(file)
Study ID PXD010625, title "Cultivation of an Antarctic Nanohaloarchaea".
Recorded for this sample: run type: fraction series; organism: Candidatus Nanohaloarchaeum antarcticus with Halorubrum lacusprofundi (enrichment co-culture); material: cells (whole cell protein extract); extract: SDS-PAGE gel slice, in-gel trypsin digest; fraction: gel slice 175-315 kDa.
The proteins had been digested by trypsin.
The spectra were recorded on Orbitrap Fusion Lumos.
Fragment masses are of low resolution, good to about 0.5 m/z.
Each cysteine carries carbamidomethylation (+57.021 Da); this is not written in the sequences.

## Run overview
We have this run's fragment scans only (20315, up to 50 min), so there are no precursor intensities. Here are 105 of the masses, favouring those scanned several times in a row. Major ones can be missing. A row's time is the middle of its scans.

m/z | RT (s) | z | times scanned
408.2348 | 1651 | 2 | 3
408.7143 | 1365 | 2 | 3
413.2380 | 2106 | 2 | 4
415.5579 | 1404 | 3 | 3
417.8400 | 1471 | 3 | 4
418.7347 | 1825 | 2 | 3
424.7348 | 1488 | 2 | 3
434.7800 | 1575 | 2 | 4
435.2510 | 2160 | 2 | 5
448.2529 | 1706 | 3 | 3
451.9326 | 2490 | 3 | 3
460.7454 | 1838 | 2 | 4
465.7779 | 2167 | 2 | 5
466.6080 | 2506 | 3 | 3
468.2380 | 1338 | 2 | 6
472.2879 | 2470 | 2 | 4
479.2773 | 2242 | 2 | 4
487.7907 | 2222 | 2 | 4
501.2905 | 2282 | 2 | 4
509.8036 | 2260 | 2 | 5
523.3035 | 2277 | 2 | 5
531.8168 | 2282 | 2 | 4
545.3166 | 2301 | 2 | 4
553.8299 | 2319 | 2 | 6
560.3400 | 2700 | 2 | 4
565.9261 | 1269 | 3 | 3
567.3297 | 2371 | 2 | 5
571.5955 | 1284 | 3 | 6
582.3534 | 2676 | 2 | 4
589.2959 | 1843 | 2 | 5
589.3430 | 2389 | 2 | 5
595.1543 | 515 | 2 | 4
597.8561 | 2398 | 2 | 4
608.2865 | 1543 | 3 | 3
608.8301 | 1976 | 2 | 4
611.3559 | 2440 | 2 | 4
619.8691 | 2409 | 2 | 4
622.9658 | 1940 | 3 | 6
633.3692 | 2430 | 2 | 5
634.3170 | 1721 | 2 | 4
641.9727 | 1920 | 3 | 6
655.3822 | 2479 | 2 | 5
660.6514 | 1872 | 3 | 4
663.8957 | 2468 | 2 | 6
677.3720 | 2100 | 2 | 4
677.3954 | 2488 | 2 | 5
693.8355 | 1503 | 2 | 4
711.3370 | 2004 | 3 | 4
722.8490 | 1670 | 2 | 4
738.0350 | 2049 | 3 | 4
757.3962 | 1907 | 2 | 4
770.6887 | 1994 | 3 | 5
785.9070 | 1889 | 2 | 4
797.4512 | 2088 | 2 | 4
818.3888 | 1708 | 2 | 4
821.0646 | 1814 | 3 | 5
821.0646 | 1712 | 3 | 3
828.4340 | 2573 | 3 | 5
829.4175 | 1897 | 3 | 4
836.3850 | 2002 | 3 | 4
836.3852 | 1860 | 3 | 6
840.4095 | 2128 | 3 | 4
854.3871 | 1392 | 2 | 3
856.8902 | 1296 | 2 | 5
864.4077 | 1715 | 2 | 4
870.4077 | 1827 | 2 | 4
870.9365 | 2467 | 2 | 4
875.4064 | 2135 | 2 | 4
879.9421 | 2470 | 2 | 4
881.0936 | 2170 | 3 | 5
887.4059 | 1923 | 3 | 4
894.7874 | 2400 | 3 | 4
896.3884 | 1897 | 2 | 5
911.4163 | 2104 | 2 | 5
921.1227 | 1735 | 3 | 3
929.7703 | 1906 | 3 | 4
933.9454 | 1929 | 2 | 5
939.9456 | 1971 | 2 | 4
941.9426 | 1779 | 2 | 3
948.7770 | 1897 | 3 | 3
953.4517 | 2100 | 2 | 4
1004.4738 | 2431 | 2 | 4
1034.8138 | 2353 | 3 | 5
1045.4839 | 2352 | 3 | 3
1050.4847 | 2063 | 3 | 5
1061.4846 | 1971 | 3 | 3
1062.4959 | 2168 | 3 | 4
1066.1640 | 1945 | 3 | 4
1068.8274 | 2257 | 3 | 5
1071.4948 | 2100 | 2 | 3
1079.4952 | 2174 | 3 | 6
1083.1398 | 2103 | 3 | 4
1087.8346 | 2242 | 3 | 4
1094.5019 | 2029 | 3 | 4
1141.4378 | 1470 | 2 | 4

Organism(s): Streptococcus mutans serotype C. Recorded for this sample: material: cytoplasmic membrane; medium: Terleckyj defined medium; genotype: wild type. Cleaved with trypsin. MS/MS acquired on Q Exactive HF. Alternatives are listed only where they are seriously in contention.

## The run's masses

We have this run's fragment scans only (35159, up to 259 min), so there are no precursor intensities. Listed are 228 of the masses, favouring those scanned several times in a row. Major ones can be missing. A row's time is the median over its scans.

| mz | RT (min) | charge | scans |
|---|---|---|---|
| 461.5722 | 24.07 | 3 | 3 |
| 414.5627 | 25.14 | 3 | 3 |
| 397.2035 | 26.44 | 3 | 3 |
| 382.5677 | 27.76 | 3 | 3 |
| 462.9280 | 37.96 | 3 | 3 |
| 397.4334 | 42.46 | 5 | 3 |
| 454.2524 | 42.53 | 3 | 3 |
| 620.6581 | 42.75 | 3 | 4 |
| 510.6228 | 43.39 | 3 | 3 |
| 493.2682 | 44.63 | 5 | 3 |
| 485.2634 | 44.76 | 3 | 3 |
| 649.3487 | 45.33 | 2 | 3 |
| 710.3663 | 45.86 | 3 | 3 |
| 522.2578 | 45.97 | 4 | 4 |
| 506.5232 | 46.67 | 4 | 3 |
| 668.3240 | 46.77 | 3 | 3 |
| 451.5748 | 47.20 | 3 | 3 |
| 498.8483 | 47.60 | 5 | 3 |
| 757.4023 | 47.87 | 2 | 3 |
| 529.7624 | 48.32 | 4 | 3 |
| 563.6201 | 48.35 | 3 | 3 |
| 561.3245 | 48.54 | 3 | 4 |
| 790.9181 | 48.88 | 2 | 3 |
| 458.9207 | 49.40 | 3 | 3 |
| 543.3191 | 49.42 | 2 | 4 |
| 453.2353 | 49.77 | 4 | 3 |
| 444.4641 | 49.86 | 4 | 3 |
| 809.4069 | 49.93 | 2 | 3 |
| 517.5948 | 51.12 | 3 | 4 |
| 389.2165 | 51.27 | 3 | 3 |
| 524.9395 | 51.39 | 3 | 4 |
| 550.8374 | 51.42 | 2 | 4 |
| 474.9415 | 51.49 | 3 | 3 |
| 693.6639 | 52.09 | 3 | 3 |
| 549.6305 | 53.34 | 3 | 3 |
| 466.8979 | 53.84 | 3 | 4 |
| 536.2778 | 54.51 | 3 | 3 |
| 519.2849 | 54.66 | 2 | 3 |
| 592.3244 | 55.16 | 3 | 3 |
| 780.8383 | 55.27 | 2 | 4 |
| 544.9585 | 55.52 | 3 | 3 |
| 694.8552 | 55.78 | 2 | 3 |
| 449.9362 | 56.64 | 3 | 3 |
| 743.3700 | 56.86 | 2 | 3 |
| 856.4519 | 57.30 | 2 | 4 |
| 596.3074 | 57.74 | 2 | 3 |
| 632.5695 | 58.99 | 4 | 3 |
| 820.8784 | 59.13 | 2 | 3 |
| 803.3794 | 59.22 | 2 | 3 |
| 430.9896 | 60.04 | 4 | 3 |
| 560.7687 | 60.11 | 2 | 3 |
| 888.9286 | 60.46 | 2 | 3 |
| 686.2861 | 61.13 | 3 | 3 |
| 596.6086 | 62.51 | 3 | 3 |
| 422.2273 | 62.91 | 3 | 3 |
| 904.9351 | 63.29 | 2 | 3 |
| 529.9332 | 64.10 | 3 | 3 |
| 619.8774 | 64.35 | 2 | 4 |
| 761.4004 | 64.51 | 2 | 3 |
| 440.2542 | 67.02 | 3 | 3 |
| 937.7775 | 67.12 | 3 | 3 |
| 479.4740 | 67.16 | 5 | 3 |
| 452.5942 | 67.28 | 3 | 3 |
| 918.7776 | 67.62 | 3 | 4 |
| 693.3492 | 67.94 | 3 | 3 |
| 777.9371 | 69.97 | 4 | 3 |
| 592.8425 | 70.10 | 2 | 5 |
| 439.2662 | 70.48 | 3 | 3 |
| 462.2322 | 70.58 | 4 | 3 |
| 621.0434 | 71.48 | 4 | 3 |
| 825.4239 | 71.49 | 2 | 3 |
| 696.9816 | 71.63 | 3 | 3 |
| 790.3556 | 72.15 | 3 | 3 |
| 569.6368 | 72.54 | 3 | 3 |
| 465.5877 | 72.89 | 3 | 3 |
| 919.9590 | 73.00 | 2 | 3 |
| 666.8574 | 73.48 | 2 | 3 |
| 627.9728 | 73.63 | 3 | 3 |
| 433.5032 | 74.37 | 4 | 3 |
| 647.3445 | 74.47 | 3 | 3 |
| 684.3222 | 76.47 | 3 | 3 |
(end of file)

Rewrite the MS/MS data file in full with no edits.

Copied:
Study ID PXD010625, title "Cultivation of an Antarctic Nanohaloarchaea".
Recorded for this sample: run type: fraction series; organism: Candidatus Nanohaloarchaeum antarcticus with Halorubrum lacusprofundi (enrichment co-culture); material: cells (whole cell protein extract); extract: SDS-PAGE gel slice, in-gel trypsin digest; fraction: gel slice 175-315 kDa.
The proteins had been digested by trypsin.
The spectra were recorded on Orbitrap Fusion Lumos.
Fragment masses are of low resolution, good to about 0.5 m/z.
Each cysteine carries carbamidomethylation (+57.021 Da); this is not written in the sequences.

## Run overview
We have this run's fragment scans only (20315, up to 50 min), so there are no precursor intensities. Here are 105 of the masses, favouring those scanned several times in a row. Major ones can be missing. A row's time is the middle of its scans.

m/z | RT (s) | z | times scanned
408.2348 | 1651 | 2 | 3
408.7143 | 1365 | 2 | 3
413.2380 | 2106 | 2 | 4
415.5579 | 1404 | 3 | 3
417.8400 | 1471 | 3 | 4
418.7347 | 1825 | 2 | 3
424.7348 | 1488 | 2 | 3
434.7800 | 1575 | 2 | 4
435.2510 | 2160 | 2 | 5
448.2529 | 1706 | 3 | 3
451.9326 | 2490 | 3 | 3
460.7454 | 1838 | 2 | 4
465.7779 | 2167 | 2 | 5
466.6080 | 2506 | 3 | 3
468.2380 | 1338 | 2 | 6
472.2879 | 2470 | 2 | 4
479.2773 | 2242 | 2 | 4
487.7907 | 2222 | 2 | 4
501.2905 | 2282 | 2 | 4
509.8036 | 2260 | 2 | 5
523.3035 | 2277 | 2 | 5
531.8168 | 2282 | 2 | 4
545.3166 | 2301 | 2 | 4
553.8299 | 2319 | 2 | 6
560.3400 | 2700 | 2 | 4
565.9261 | 1269 | 3 | 3
567.3297 | 2371 | 2 | 5
571.5955 | 1284 | 3 | 6
582.3534 | 2676 | 2 | 4
589.2959 | 1843 | 2 | 5
589.3430 | 2389 | 2 | 5
595.1543 | 515 | 2 | 4
597.8561 | 2398 | 2 | 4
608.2865 | 1543 | 3 | 3
608.8301 | 1976 | 2 | 4
611.3559 | 2440 | 2 | 4
619.8691 | 2409 | 2 | 4
622.9658 | 1940 | 3 | 6
633.3692 | 2430 | 2 | 5
634.3170 | 1721 | 2 | 4
641.9727 | 1920 | 3 | 6
655.3822 | 2479 | 2 | 5
660.6514 | 1872 | 3 | 4
663.8957 | 2468 | 2 | 6
677.3720 | 2100 | 2 | 4
677.3954 | 2488 | 2 | 5
693.8355 | 1503 | 2 | 4
711.3370 | 2004 | 3 | 4
722.8490 | 1670 | 2 | 4
738.0350 | 2049 | 3 | 4
757.3962 | 1907 | 2 | 4
770.6887 | 1994 | 3 | 5
785.9070 | 1889 | 2 | 4
797.4512 | 2088 | 2 | 4
818.3888 | 1708 | 2 | 4
821.0646 | 1814 | 3 | 5
821.0646 | 1712 | 3 | 3
828.4340 | 2573 | 3 | 5
829.4175 | 1897 | 3 | 4
836.3850 | 2002 | 3 | 4
836.3852 | 1860 | 3 | 6
840.4095 | 2128 | 3 | 4
854.3871 | 1392 | 2 | 3
856.8902 | 1296 | 2 | 5
864.4077 | 1715 | 2 | 4
870.4077 | 1827 | 2 | 4
870.9365 | 2467 | 2 | 4
875.4064 | 2135 | 2 | 4
879.9421 | 2470 | 2 | 4
881.0936 | 2170 | 3 | 5
887.4059 | 1923 | 3 | 4
894.7874 | 2400 | 3 | 4
896.3884 | 1897 | 2 | 5
911.4163 | 2104 | 2 | 5
921.1227 | 1735 | 3 | 3
929.7703 | 1906 | 3 | 4
933.9454 | 1929 | 2 | 5
939.9456 | 1971 | 2 | 4
941.9426 | 1779 | 2 | 3
948.7770 | 1897 | 3 | 3
953.4517 | 2100 | 2 | 4
1004.4738 | 2431 | 2 | 4
1034.8138 | 2353 | 3 | 5
1045.4839 | 2352 | 3 | 3
1050.4847 | 2063 | 3 | 5
1061.4846 | 1971 | 3 | 3
1062.4959 | 2168 | 3 | 4
1066.1640 | 1945 | 3 | 4
1068.8274 | 2257 | 3 | 5
1071.4948 | 2100 | 2 | 3
1079.4952 | 2174 | 3 | 6
1083.1398 | 2103 | 3 | 4
1087.8346 | 2242 | 3 | 4
1094.5019 | 2029 | 3 | 4
1141.4378 | 1470 | 2 | 4

Organism(s): Streptococcus mutans serotype C. Recorded for this sample: material: cytoplasmic membrane; medium: Terleckyj defined medium; genotype: wild type. Cleaved with trypsin. MS/MS acquired on Q Exactive HF. Alternatives are listed only where they are seriously in contention.

## The run's masses

We have this run's fragment scans only (35159, up to 259 min), so there are no precursor intensities. Listed are 228 of the masses, favouring those scanned several times in a row. Major ones can be missing. A row's time is the median over its scans.

| mz | RT (min) | charge | scans |
|---|---|---|---|
| 461.5722 | 24.07 | 3 | 3 |
| 414.5627 | 25.14 | 3 | 3 |
| 397.2035 | 26.44 | 3 | 3 |
| 382.5677 | 27.76 | 3 | 3 |
| 462.9280 | 37.96 | 3 | 3 |
| 397.4334 | 42.46 | 5 | 3 |
| 454.2524 | 42.53 | 3 | 3 |
| 620.6581 | 42.75 | 3 | 4 |
| 510.6228 | 43.39 | 3 | 3 |
| 493.2682 | 44.63 | 5 | 3 |
| 485.2634 | 44.76 | 3 | 3 |
| 649.3487 | 45.33 | 2 | 3 |
| 710.3663 | 45.86 | 3 | 3 |
| 522.2578 | 45.97 | 4 | 4 |
| 506.5232 | 46.67 | 4 | 3 |
| 668.3240 | 46.77 | 3 | 3 |
| 451.5748 | 47.20 | 3 | 3 |
| 498.8483 | 47.60 | 5 | 3 |
| 757.4023 | 47.87 | 2 | 3 |
| 529.7624 | 48.32 | 4 | 3 |
| 563.6201 | 48.35 | 3 | 3 |
| 561.3245 | 48.54 | 3 | 4 |
| 790.9181 | 48.88 | 2 | 3 |
| 458.9207 | 49.40 | 3 | 3 |
| 543.3191 | 49.42 | 2 | 4 |
| 453.2353 | 49.77 | 4 | 3 |
| 444.4641 | 49.86 | 4 | 3 |
| 809.4069 | 49.93 | 2 | 3 |
| 517.5948 | 51.12 | 3 | 4 |
| 389.2165 | 51.27 | 3 | 3 |
| 524.9395 | 51.39 | 3 | 4 |
| 550.8374 | 51.42 | 2 | 4 |
| 474.9415 | 51.49 | 3 | 3 |
| 693.6639 | 52.09 | 3 | 3 |
| 549.6305 | 53.34 | 3 | 3 |
| 466.8979 | 53.84 | 3 | 4 |
| 536.2778 | 54.51 | 3 | 3 |
| 519.2849 | 54.66 | 2 | 3 |
| 592.3244 | 55.16 | 3 | 3 |
| 780.8383 | 55.27 | 2 | 4 |
| 544.9585 | 55.52 | 3 | 3 |
| 694.8552 | 55.78 | 2 | 3 |
| 449.9362 | 56.64 | 3 | 3 |
| 743.3700 | 56.86 | 2 | 3 |
| 856.4519 | 57.30 | 2 | 4 |
| 596.3074 | 57.74 | 2 | 3 |
| 632.5695 | 58.99 | 4 | 3 |
| 820.8784 | 59.13 | 2 | 3 |
| 803.3794 | 59.22 | 2 | 3 |
| 430.9896 | 60.04 | 4 | 3 |
| 560.7687 | 60.11 | 2 | 3 |
| 888.9286 | 60.46 | 2 | 3 |
| 686.2861 | 61.13 | 3 | 3 |
| 596.6086 | 62.51 | 3 | 3 |
| 422.2273 | 62.91 | 3 | 3 |
| 904.9351 | 63.29 | 2 | 3 |
| 529.9332 | 64.10 | 3 | 3 |
| 619.8774 | 64.35 | 2 | 4 |
| 761.4004 | 64.51 | 2 | 3 |
| 440.2542 | 67.02 | 3 | 3 |
| 937.7775 | 67.12 | 3 | 3 |
| 479.4740 | 67.16 | 5 | 3 |
| 452.5942 | 67.28 | 3 | 3 |
| 918.7776 | 67.62 | 3 | 4 |
| 693.3492 | 67.94 | 3 | 3 |
| 777.9371 | 69.97 | 4 | 3 |
| 592.8425 | 70.10 | 2 | 5 |
| 439.2662 | 70.48 | 3 | 3 |
| 462.2322 | 70.58 | 4 | 3 |
| 621.0434 | 71.48 | 4 | 3 |
| 825.4239 | 71.49 | 2 | 3 |
| 696.9816 | 71.63 | 3 | 3 |
| 790.3556 | 72.15 | 3 | 3 |
| 569.6368 | 72.54 | 3 | 3 |
| 465.5877 | 72.89 | 3 | 3 |
| 919.9590 | 73.00 | 2 | 3 |
| 666.8574 | 73.48 | 2 | 3 |
| 627.9728 | 73.63 | 3 | 3 |
| 433.5032 | 74.37 | 4 | 3 |
| 647.3445 | 74.47 | 3 | 3 |
| 684.3222 | 76.47 | 3 | 3 |